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OPUC pushes for extension to solar pilot project to gather more info

The solar panel system allows for users to collect solar energy during the day, which can then be used during peak times to save money or even be sold back to the OPUC’s grid. (Photo by Joel Wittnebel)

By Joel Wittnebel/The Oshawa Express

A pilot project that is being billed as a bright success by Oshawa’s power utility has been extended by council in order to gather further information.

The solar management pilot project is a joint effort between the Oshawa Power and Utilities Corporation (OPUC) and the New Energy and Industrial Technology Development Organization (NEDO) out of Japan. The project received the endorsement of City of Oshawa council in 2015 when a memorandum of understanding (MOU) was signed between the three organizations to allow the project to move forward.

That original MOU, which was only good for two years, was previously extended in January 2017 to February of this year. Now, following approval from Oshawa council, the OPUC has pushed the expiration date further to the end of August 2018 in order to gather data from another seasonal change cycle.

“The additional time will allow for an improved customer experience for each homeowner as we transition through the next winter and summer cycle,” states Ivano Labricciosa, the president and CEO of the OPUC, adding this will better assist the organization to “successfully transition the system to the end customers.”

“(OPUC) has taken part in a successful pilot program, and these systems rank as one of the best in the Canadian market and we are proud to have brought this to our customers in Oshawa,” he states.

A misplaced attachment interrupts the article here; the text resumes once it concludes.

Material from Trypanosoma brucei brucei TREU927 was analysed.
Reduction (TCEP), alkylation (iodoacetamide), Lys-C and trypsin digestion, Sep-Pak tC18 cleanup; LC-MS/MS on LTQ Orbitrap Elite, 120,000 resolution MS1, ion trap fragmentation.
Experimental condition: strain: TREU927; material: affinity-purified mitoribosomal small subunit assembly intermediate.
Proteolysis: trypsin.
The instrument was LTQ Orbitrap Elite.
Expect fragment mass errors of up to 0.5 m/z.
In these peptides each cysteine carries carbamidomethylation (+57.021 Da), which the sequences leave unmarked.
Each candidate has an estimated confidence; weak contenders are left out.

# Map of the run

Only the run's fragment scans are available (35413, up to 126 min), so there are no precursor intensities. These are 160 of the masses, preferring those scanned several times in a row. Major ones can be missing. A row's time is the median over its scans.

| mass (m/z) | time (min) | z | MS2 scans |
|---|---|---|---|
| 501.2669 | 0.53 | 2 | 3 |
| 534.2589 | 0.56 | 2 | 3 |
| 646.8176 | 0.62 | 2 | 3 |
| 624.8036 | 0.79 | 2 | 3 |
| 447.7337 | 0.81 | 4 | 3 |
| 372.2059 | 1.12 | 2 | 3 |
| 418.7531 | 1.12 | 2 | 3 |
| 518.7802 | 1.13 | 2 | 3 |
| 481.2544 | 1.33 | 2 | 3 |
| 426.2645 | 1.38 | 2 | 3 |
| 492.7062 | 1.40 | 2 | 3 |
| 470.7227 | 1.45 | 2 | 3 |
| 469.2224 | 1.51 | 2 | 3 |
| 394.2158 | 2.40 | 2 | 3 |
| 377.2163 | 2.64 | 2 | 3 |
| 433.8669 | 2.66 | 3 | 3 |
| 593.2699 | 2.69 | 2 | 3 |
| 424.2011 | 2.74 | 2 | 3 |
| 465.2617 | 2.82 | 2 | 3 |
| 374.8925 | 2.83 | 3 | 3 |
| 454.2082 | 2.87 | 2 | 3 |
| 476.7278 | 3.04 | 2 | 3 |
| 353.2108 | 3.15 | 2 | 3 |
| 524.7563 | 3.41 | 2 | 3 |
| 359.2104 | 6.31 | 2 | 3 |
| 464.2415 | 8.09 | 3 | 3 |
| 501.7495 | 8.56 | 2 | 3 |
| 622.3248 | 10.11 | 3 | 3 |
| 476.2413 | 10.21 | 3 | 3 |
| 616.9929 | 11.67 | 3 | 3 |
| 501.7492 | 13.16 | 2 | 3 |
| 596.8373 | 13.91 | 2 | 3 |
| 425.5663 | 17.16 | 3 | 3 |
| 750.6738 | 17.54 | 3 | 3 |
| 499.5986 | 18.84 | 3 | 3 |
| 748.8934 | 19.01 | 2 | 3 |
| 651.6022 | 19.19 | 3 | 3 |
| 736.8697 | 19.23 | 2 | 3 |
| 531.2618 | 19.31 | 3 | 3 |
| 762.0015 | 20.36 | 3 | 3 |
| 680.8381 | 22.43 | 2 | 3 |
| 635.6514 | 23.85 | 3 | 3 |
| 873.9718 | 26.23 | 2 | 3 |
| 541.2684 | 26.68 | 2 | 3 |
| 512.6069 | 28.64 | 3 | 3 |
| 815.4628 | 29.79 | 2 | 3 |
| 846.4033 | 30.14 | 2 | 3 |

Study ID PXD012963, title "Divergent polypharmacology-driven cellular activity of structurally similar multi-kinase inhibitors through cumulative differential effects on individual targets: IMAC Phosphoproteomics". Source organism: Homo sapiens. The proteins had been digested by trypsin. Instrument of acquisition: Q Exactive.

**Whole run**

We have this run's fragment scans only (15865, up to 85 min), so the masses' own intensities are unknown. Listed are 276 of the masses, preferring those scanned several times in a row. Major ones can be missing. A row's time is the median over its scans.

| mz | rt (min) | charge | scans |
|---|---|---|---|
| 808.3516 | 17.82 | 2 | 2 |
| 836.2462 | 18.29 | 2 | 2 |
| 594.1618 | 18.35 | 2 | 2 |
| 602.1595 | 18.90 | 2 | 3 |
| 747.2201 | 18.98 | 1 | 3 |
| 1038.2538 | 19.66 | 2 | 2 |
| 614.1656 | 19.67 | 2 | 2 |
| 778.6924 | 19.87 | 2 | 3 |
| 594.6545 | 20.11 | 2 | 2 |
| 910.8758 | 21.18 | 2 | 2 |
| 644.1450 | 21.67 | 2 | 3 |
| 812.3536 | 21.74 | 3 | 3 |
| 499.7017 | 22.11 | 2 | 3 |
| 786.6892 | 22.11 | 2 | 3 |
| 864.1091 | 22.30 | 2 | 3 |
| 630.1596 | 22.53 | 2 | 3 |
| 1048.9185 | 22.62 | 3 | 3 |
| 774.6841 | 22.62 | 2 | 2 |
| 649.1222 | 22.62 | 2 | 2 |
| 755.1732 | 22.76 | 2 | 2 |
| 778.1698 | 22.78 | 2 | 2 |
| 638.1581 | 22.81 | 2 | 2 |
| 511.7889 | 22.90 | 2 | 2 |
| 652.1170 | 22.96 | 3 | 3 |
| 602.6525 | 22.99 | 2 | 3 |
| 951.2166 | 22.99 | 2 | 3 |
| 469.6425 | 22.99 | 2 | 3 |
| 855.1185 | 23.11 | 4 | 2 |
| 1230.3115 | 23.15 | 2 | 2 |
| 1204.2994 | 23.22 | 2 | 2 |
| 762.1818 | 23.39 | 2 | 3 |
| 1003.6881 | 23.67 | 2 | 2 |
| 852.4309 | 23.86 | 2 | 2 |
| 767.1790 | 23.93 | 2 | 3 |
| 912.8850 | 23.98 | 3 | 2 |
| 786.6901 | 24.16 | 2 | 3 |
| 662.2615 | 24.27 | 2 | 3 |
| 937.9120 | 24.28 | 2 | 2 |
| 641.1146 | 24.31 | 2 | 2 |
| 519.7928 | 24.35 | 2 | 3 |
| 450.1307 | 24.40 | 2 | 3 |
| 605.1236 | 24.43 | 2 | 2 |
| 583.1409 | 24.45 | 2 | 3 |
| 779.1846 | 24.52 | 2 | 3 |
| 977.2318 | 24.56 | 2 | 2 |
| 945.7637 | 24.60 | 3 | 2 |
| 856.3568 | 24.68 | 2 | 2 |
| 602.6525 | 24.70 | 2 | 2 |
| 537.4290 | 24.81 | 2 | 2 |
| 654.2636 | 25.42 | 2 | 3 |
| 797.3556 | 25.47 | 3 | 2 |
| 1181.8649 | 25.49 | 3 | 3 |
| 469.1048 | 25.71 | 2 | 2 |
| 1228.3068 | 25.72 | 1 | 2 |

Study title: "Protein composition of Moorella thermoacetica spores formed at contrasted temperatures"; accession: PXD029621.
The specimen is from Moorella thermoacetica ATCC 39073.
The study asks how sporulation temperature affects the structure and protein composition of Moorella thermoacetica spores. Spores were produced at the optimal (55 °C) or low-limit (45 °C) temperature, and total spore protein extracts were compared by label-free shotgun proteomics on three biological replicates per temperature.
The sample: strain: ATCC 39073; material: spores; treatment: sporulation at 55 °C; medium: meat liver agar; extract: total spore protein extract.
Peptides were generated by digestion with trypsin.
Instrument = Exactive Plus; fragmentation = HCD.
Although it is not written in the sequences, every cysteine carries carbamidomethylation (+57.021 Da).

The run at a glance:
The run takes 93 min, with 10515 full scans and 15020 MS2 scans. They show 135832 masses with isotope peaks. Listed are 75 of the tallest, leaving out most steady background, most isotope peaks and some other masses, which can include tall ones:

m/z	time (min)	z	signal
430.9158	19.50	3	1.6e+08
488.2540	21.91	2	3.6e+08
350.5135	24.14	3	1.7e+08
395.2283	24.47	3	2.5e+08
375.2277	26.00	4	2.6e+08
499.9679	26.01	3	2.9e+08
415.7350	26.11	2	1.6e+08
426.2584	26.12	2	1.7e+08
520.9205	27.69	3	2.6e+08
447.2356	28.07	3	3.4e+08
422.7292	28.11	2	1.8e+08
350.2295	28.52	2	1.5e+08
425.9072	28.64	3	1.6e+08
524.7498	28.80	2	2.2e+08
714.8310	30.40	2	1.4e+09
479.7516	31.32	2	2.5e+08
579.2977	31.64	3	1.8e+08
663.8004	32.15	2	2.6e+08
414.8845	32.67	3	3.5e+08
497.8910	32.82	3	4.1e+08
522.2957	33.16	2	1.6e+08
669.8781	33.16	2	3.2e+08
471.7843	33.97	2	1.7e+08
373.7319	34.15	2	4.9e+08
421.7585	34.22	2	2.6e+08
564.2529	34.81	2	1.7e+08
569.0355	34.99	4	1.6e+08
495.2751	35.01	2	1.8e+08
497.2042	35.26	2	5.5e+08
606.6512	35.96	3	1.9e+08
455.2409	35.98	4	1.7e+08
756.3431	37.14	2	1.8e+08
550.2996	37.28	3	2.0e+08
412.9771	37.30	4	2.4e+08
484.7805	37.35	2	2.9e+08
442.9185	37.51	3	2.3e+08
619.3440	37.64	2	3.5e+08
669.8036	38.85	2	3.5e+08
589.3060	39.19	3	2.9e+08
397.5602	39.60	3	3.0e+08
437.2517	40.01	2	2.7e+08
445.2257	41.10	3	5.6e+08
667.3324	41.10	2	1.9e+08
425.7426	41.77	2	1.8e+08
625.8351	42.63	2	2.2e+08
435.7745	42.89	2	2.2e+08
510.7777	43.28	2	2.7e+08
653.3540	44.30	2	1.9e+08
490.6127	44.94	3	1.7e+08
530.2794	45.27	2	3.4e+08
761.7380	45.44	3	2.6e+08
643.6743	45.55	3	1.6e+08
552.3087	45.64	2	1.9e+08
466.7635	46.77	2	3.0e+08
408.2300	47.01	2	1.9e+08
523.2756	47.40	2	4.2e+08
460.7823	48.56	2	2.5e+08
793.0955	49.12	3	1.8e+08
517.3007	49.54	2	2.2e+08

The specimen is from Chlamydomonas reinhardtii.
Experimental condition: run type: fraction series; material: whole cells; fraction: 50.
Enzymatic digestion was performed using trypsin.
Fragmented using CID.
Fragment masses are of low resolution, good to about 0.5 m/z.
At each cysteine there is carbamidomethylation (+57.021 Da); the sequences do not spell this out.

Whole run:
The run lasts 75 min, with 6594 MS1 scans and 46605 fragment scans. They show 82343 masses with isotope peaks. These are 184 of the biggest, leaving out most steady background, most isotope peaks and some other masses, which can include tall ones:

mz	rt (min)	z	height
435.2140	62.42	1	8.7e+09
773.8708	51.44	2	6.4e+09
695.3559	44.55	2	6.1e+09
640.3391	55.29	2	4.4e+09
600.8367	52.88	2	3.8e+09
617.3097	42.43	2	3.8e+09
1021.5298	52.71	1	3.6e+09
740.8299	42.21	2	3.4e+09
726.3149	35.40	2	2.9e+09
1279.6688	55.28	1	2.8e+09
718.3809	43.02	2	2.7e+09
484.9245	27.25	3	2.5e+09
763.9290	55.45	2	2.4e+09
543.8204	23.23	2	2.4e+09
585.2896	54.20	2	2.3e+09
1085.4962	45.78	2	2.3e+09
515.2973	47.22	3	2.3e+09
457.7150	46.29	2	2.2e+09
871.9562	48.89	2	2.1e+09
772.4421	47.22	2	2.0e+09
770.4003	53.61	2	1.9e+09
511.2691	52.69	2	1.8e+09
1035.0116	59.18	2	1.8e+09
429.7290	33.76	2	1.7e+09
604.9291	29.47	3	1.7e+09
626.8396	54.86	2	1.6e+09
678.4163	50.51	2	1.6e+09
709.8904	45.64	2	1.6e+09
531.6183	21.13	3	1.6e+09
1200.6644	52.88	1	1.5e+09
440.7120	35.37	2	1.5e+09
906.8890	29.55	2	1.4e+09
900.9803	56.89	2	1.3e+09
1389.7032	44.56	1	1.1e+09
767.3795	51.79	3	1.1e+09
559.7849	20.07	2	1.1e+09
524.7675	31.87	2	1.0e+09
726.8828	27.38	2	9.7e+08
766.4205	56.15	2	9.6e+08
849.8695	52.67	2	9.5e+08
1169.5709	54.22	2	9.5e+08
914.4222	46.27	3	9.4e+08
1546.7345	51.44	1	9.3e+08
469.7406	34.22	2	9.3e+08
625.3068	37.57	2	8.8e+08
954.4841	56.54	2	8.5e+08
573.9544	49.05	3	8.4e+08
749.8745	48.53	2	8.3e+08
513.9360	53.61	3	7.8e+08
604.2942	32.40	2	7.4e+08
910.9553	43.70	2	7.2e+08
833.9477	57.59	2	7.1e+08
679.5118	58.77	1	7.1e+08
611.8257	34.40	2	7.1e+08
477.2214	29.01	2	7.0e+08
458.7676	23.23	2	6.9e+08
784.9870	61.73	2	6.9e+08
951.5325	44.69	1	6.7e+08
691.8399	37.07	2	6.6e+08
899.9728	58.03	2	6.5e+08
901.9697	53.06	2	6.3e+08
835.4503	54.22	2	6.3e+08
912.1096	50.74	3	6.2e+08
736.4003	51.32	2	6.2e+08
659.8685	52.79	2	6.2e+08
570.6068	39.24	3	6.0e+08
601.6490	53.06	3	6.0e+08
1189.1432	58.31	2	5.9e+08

That system being a solar panel installation atop 30 residential homes in Oshawa. Each individual system allows for solar energy to be captured and stored for later use, or even sold back to the OPUC’s grid. A particularly sunny day could see the home generate more electricity than it uses, and this surplus is applied as a credit on the customer’s electric bill. The system can also pull power from the grid during off-peak hours to cut costs and the battery can supply backup power, at minimum usage, for up to three days in the event of a blackout. It’s estimated that such an installation can save users as much as 70 per cent on their hydro bills.

According to Labricciosa, the systems have been successful in assisting those involved in the pilot project during unplanned outages over the last few years.

For the city, the extension of the MOU comes with little in the way of risk, as according to a motion before council, “the city’s one responsibility within the MOU is to provide information to the public, as appropriate, on the project, upon successful completion of the project.”